I will actually attend the Schenectady SOL .
    post edited by hot tuna - 2019/02/22 20:51:37

    "whats that smell like fish oh baby" .. J. Kaukonen
    #7
    chartist1
    Expert Angler
    • Total Posts : 286
    • Reward points: 0
    • Joined: 2011/09/25 19:09:43
    • Status: offline
    Re: State of the Lake 2019/02/24 12:28:37 (permalink)
    For me, last year was the best steelhead season in the 8 years I've been going.  But, I always go early October so maybe they were just early last year?  Haven't seen big Coho numbers.
    #8
    hot tuna
    Pro Angler
    • Total Posts : 5517
    • Reward points: 0
    • Status: offline
    Re: State of the Lake 2019/02/24 16:00:20 (permalink)
    chartist1
    For me, last year was the best steelhead season in the 8 years I've been going.  But, I always go early October so maybe they were just early last year?  Haven't seen big Coho numbers.


    That's cool. I think you stayed low as I heard that was sweet most fall.
    I don't mind later in year, just timing ain't been right.
    Might still get a shot before the cabin fever fishermen sprout

    "whats that smell like fish oh baby" .. J. Kaukonen
    #9
    hot tuna
    Pro Angler
    • Total Posts : 5517
    • Reward points: 0
    • Status: offline
    Re: State of the Lake 2019/05/30 17:57:11 (permalink)
    I'm already seeing box out of kings out of Oswego from charters I know

    Attachment(s)

    Attachments are not available: Download requirements not met

    "whats that smell like fish oh baby" .. J. Kaukonen
    #10
    Lucky13
    Pro Angler
    • Total Posts : 1810
    • Reward points: 0
    • Joined: 2002/10/26 04:40:48
    • Status: offline
    Re: State of the Lake 2019/05/31 10:36:00 (permalink)
    The lake was totally on fire from as soon as guys could get out until the bait moved in, it is getting a little harder now as they are out a bit deeper and they're finding bait, so the metal things are not quite as attractive, but big boxes appear to be the 2019 story, like in 2018.  The big problem unless you rented a slip is getting in, many of the launches are closed, and many that are open require two people and the use of boots, and it is 5 mph limit and no wake within 1000 feet of shore, and all the boat mounties are out to make sure people follow those rules.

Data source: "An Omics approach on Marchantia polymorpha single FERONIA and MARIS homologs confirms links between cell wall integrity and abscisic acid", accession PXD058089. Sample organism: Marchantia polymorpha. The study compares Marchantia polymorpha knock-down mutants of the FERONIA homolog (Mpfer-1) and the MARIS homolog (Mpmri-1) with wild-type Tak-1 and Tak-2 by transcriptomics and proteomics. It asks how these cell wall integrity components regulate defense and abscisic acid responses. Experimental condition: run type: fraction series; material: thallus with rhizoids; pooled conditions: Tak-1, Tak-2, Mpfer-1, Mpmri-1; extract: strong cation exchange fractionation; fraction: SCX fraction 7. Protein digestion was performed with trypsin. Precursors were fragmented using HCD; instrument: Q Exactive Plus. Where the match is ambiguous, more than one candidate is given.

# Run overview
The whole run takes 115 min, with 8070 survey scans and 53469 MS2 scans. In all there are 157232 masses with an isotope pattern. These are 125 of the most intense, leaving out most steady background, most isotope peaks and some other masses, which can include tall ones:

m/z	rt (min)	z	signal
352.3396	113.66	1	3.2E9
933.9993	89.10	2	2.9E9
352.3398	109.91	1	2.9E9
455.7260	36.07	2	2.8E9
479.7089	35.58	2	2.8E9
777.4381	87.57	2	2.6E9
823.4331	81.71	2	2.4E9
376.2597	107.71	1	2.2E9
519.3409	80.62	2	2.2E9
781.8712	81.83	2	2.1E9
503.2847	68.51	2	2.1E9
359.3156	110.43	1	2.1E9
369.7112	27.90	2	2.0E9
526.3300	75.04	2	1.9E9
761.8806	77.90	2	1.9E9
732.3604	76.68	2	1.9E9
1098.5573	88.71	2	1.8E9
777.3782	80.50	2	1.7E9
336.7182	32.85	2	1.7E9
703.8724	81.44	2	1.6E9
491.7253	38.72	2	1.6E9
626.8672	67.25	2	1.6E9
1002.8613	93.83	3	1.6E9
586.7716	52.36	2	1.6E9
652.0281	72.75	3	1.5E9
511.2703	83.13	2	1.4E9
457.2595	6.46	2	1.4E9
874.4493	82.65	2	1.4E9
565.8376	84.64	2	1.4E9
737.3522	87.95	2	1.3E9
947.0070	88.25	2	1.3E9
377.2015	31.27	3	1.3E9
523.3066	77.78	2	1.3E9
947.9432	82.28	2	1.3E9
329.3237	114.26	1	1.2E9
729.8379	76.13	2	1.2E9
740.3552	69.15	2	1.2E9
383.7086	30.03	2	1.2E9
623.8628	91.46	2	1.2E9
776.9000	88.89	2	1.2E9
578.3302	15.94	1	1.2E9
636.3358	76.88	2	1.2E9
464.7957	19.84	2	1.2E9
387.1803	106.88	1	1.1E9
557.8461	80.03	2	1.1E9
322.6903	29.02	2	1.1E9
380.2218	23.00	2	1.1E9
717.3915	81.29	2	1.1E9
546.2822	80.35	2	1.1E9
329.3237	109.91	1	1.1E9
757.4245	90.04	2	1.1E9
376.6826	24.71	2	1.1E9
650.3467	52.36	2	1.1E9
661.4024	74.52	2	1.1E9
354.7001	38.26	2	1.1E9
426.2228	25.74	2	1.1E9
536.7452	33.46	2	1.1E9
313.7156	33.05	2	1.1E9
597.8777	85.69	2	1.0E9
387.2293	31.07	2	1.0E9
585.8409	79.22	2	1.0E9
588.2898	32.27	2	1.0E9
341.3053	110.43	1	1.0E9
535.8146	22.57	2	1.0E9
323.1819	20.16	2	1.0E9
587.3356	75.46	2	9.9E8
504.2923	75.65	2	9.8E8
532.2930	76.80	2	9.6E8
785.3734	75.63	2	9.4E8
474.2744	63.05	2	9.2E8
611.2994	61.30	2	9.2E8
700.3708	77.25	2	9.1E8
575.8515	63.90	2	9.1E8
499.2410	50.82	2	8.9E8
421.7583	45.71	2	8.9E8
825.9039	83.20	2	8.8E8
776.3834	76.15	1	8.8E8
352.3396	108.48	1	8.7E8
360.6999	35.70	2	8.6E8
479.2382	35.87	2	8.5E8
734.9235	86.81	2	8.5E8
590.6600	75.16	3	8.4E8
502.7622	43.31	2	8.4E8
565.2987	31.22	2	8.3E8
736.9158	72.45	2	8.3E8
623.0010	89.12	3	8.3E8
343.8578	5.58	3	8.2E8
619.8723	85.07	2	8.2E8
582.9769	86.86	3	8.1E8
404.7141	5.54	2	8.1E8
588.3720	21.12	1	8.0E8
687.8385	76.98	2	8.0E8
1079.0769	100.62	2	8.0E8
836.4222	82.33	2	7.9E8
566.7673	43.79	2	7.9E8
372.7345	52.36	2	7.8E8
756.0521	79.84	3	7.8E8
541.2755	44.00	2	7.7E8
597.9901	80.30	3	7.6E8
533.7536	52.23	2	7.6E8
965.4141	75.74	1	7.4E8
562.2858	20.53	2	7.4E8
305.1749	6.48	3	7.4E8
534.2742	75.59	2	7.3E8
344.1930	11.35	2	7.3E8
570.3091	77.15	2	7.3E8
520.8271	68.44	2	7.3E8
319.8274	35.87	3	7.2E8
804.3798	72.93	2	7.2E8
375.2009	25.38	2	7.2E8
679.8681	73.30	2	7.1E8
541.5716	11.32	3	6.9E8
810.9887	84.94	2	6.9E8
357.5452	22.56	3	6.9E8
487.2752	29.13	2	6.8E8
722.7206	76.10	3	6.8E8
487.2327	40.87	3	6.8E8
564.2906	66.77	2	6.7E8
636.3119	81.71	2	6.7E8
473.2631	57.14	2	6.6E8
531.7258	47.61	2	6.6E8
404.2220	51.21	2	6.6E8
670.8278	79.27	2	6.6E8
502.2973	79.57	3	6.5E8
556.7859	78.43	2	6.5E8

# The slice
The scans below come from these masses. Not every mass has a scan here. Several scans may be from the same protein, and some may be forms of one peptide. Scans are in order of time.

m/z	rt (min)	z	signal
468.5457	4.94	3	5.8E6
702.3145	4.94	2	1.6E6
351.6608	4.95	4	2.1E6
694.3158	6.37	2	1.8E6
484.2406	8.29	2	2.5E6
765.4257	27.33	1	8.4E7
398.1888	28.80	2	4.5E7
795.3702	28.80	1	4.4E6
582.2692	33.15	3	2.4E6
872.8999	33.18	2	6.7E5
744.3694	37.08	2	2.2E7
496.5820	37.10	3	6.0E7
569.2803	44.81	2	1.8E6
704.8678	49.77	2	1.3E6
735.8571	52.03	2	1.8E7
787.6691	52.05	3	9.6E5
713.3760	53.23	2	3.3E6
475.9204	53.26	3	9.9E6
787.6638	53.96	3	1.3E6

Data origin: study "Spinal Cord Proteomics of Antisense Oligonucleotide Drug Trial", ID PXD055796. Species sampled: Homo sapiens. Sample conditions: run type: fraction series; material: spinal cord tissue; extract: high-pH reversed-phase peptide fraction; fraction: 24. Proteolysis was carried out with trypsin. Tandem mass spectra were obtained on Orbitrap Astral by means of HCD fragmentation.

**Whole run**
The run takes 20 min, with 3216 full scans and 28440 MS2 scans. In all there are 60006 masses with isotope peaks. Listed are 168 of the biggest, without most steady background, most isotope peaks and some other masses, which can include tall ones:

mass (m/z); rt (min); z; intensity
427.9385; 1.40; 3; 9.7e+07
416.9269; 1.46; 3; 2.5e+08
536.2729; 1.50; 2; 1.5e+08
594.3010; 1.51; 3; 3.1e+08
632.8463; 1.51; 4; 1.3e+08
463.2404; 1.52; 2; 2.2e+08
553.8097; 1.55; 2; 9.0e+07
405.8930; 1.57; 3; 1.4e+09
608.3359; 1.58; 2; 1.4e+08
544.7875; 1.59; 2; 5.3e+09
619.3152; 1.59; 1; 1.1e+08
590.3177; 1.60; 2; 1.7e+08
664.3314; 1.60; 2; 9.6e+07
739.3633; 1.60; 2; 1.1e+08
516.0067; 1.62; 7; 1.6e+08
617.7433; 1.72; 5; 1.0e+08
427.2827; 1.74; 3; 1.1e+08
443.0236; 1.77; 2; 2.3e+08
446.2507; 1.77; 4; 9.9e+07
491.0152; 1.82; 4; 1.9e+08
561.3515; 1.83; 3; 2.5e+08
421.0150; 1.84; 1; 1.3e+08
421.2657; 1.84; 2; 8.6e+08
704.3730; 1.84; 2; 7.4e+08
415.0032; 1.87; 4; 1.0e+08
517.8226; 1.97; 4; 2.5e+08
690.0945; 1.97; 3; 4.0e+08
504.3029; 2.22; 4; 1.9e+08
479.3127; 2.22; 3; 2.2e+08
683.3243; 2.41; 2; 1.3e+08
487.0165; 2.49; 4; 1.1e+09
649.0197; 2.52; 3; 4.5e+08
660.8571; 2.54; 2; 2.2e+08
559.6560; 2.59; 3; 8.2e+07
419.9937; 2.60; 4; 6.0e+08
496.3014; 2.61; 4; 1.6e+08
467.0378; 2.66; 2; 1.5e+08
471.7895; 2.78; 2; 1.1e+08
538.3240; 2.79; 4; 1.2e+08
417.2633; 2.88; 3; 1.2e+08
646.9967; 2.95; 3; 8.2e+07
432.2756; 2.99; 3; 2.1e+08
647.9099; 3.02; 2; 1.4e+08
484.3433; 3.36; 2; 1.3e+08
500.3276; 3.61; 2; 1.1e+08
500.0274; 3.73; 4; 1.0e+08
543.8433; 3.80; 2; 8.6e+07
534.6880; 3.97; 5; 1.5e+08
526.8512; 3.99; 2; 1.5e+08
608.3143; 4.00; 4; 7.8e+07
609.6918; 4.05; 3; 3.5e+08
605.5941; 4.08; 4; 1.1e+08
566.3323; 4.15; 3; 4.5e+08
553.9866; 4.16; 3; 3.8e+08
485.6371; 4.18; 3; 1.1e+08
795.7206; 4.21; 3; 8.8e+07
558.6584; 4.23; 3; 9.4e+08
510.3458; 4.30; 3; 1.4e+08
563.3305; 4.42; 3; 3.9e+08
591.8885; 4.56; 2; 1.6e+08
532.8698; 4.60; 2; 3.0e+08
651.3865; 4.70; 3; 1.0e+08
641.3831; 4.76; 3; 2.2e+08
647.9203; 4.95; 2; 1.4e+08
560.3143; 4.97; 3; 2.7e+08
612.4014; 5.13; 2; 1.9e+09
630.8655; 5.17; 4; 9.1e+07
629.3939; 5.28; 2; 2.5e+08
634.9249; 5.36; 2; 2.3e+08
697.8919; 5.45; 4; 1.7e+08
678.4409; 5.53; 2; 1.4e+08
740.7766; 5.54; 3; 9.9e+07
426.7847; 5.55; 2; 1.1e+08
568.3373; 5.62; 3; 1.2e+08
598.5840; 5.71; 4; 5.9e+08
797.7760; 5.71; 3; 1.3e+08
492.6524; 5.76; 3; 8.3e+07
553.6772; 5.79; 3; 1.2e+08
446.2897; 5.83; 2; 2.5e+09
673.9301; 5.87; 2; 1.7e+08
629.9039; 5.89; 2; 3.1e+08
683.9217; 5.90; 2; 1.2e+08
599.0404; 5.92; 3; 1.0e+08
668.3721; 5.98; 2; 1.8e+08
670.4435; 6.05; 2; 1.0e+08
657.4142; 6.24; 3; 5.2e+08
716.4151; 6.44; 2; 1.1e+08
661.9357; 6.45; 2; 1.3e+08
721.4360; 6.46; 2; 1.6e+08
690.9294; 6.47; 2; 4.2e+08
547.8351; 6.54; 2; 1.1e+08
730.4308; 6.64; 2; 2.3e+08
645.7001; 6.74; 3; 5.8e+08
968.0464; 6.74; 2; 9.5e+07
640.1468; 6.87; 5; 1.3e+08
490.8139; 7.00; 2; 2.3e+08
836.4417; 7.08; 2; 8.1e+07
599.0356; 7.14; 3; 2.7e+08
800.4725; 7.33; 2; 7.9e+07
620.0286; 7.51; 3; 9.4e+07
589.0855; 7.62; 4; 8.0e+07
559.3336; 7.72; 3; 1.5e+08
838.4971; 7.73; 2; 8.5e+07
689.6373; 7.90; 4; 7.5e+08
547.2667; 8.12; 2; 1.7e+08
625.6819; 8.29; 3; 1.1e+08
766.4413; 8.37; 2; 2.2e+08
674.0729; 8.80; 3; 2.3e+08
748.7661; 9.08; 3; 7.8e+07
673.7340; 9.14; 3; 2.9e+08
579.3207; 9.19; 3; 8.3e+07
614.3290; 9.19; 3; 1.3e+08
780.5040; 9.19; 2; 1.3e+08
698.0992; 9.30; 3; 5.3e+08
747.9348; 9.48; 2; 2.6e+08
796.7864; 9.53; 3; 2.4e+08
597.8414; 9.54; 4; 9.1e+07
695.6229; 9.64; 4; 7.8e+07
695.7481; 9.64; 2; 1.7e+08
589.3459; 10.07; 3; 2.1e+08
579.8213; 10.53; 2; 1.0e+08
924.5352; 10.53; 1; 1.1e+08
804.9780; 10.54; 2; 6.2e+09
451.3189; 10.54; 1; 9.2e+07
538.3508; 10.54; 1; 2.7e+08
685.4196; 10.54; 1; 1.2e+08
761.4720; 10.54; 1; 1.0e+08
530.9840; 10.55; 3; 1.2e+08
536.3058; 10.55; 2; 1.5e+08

#11
    hot tuna
    Pro Angler
    • Total Posts : 5517
    • Reward points: 0
    • Status: offline
    Re: State of the Lake 2019/05/31 14:51:07 (permalink)
    We my one striper charter friend splashed down yesterday and boxed out with kings on a shakedown trip by 1 PM. . 120fow-80' down in Oswego. Today they did a brown shakedown and boxed out by 11am.
    Tomorrow he starts his client trips and is pretty much booked till September.

    "whats that smell like fish oh baby" .. J. Kaukonen
    #12
    pafisher
    Pro Angler
    • Total Posts : 2977
    • Reward points: 0
    • Joined: 2002/08/15 11:14:30
    • Status: offline
    Re: State of the Lake 2019/05/31 17:23:55 (permalink)
    Well it appears that there will be plenty of Salmon sniffing the tribs come Sept.I'm surprised that they are off the big O this early,I thought they stay west until later and then migrate east to the SR late AUG/Sept???
    #13
    hot tuna
    Pro Angler
    • Total Posts : 5517
    • Reward points: 0
    • Status: offline
    Re: State of the Lake 2019/05/31 20:18:22 (permalink)
    Last 2 maybe 3 years, with the record high lake levels, they been slaying then in close. Probably currents , cooler water, nutrients and the abundant alwives that always seem to be the wolf cry.
    I know for fact, there are a ton of healthy salmon out there.
    The lake boom is on the last 3 years like it was in the 80's heyday.